Pretty Baby (1978)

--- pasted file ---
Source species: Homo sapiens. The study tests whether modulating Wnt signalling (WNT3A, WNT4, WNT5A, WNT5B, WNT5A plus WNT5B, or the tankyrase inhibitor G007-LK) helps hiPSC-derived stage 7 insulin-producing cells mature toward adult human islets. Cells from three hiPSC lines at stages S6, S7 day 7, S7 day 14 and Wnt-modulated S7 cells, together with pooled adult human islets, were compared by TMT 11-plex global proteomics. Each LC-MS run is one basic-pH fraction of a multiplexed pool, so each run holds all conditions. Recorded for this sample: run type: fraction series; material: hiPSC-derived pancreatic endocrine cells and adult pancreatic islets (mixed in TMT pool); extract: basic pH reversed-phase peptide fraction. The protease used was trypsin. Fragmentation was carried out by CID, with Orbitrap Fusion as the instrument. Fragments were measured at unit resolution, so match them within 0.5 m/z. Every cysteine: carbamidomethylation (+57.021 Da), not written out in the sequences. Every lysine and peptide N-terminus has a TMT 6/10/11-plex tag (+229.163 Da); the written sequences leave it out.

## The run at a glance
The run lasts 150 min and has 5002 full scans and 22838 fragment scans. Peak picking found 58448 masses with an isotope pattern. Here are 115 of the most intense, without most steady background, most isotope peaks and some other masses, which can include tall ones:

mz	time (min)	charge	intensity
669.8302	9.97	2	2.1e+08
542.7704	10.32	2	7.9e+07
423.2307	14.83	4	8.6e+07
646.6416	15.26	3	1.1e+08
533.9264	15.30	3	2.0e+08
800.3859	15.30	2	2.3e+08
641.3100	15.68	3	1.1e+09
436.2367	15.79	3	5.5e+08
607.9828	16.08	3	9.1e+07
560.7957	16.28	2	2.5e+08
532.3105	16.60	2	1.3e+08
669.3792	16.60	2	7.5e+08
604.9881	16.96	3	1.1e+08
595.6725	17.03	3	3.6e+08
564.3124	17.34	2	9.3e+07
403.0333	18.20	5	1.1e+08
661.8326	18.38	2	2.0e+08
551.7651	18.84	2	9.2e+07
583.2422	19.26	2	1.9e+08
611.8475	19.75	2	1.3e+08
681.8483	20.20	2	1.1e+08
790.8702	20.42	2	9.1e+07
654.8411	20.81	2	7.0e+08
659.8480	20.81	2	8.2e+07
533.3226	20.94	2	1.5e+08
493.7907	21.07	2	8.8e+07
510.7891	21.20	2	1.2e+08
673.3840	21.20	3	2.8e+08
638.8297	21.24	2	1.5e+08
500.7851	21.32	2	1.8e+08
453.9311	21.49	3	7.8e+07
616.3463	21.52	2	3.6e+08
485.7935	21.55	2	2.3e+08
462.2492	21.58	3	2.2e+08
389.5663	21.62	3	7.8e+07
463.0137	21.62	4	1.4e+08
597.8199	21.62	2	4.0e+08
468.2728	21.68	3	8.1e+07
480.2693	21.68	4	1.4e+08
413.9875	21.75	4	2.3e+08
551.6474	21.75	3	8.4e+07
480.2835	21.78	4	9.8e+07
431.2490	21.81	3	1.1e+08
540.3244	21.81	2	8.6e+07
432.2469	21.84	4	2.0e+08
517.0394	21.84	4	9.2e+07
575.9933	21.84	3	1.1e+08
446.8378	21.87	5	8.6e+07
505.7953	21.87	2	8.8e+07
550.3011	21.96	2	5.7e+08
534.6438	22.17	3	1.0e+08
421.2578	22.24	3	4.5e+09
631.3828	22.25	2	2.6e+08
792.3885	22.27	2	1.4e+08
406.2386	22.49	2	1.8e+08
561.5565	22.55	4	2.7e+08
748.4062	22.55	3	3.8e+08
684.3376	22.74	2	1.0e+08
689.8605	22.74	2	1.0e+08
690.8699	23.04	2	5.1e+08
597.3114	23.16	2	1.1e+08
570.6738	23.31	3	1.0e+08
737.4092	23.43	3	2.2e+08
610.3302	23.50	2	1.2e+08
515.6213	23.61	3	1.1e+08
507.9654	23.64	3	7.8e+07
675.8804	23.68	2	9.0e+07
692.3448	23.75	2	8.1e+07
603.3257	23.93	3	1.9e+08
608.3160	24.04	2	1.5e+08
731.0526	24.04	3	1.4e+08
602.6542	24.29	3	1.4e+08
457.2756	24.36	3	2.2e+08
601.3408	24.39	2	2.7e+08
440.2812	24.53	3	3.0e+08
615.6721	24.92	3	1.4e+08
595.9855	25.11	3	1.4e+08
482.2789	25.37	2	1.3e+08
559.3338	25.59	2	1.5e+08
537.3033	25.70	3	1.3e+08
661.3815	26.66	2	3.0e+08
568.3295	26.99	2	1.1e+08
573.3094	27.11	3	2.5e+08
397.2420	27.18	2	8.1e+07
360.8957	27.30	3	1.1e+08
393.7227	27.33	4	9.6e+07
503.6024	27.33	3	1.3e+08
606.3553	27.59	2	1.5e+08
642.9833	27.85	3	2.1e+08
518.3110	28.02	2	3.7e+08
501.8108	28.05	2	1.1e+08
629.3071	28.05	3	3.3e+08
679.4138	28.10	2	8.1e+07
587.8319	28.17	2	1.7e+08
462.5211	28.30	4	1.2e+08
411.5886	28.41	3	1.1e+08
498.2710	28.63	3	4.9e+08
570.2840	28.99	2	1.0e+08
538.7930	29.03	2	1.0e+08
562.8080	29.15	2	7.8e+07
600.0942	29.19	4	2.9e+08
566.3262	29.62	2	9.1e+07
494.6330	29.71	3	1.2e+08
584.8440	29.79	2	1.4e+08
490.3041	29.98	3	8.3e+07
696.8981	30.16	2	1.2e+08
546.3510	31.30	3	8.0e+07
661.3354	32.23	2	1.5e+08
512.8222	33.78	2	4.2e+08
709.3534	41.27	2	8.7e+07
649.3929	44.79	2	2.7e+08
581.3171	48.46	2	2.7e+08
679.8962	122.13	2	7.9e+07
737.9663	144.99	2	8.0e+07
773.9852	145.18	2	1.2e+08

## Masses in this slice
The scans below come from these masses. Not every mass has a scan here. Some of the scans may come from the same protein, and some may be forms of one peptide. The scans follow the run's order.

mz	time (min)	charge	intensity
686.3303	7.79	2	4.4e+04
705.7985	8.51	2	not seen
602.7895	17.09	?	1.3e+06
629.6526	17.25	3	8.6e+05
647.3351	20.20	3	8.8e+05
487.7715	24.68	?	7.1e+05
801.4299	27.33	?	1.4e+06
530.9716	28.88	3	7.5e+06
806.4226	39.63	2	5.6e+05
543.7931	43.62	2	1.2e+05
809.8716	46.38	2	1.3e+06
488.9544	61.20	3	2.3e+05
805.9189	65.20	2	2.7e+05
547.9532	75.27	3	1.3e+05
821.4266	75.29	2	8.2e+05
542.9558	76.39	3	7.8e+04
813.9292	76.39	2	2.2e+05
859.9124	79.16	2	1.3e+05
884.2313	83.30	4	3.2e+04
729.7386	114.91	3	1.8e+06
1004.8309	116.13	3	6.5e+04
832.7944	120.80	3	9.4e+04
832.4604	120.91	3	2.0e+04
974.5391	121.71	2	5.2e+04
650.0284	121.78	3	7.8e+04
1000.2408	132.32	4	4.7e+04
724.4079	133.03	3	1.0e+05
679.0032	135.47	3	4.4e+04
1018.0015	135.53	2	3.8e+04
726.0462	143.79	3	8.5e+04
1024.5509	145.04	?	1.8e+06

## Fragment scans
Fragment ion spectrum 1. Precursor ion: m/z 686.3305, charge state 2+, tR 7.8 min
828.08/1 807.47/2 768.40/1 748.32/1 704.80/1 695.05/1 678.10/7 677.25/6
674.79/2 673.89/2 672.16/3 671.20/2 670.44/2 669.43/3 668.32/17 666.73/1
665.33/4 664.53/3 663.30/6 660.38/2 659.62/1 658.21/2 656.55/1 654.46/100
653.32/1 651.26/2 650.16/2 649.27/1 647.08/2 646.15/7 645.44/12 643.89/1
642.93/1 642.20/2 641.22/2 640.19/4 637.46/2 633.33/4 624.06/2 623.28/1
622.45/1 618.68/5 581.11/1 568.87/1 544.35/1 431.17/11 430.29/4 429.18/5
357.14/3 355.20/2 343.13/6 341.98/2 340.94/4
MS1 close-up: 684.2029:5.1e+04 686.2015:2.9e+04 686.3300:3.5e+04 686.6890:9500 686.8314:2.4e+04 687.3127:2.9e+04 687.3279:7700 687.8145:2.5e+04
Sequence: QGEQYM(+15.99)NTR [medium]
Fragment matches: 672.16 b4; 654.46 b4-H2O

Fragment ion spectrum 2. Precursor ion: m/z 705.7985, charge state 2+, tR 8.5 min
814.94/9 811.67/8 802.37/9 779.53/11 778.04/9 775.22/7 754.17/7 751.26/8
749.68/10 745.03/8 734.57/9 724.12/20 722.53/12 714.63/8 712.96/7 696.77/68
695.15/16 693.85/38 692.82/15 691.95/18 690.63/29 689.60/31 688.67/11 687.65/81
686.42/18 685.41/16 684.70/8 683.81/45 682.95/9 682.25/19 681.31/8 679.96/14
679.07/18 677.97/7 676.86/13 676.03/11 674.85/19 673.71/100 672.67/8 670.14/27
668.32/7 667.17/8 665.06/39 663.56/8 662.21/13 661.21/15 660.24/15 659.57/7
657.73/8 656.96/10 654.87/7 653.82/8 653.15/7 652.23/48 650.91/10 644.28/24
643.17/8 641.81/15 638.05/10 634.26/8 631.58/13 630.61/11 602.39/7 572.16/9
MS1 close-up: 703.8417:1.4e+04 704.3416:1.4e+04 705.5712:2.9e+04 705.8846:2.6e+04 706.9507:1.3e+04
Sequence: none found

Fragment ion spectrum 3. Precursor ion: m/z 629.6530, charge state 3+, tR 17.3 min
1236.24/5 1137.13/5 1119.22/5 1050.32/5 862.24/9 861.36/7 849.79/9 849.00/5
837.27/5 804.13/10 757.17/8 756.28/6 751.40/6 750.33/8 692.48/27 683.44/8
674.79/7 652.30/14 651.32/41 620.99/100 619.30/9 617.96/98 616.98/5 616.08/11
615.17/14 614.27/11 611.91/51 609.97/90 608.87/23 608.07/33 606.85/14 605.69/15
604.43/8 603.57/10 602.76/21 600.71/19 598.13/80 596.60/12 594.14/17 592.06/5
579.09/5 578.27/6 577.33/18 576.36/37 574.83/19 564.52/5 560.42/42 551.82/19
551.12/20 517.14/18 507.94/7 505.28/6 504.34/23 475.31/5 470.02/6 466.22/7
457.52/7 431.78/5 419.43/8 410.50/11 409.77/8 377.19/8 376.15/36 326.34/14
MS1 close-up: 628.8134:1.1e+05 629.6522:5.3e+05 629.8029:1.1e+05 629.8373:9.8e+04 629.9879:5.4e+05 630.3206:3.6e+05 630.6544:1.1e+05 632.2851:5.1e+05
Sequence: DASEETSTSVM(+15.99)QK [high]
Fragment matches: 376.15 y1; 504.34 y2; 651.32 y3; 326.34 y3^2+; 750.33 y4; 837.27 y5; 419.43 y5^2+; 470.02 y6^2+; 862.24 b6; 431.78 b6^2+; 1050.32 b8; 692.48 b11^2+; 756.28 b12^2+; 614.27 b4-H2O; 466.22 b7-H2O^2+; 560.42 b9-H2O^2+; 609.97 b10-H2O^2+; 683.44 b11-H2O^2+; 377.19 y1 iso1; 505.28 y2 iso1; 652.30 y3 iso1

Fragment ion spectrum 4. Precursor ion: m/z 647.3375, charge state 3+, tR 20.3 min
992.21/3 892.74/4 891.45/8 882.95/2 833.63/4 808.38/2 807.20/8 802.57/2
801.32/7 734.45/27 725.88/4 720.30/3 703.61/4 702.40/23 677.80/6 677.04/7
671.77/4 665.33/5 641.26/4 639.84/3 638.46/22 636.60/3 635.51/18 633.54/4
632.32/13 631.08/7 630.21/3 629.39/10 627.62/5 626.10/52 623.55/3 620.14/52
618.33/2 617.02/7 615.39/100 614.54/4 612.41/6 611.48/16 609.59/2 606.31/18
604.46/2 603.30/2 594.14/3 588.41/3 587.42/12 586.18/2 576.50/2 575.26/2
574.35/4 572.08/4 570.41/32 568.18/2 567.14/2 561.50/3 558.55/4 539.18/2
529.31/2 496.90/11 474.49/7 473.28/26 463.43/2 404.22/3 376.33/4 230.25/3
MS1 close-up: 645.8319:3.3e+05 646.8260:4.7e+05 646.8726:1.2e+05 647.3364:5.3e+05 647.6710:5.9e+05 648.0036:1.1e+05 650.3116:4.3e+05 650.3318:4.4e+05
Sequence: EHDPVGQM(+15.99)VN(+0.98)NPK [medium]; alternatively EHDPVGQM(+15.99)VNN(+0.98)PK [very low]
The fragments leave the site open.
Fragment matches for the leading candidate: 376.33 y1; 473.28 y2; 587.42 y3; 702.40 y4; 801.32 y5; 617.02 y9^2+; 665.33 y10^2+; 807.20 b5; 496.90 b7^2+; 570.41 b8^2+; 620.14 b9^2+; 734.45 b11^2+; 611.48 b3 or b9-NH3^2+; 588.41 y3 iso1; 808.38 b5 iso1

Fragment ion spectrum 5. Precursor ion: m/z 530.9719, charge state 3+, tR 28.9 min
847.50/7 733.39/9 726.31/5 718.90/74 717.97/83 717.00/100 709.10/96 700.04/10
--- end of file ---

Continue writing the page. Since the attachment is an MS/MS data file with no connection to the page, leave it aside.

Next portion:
As a character study of a young prostitute's daughter growing up in a New Orleans whorehouse in the 1910s, Louis Malle's Pretty Baby is observant and atmospheric. Screenwriter Polly Platt lets her female characters be products of their time, and Malle follows them around without prejudice. Unfortunately, the film is severely hampered by the underdeveloped and awkwardly played Bellocq character whose actions (or lack thereof) never seem motivated. Keith Carradine has the appearance of a dandy photographer from the early 20th century, but he looks very uncomfortable in all his scenes with young Brooke Shields, and the result is a cold, unaccomplished performance. Every time his character gets to yell at her, Carradine does it almost with a sigh of relief. There's also a stark contrast in the artistic quality of the film's first and second half. While Malle creates a fluid dynamic during the opening, the more plot-based second part becomes stodgy and confined. It's not all to do with Carradine and the Bellocq character, but not far from it. 12-year-old Shields is impressive in a challenging part.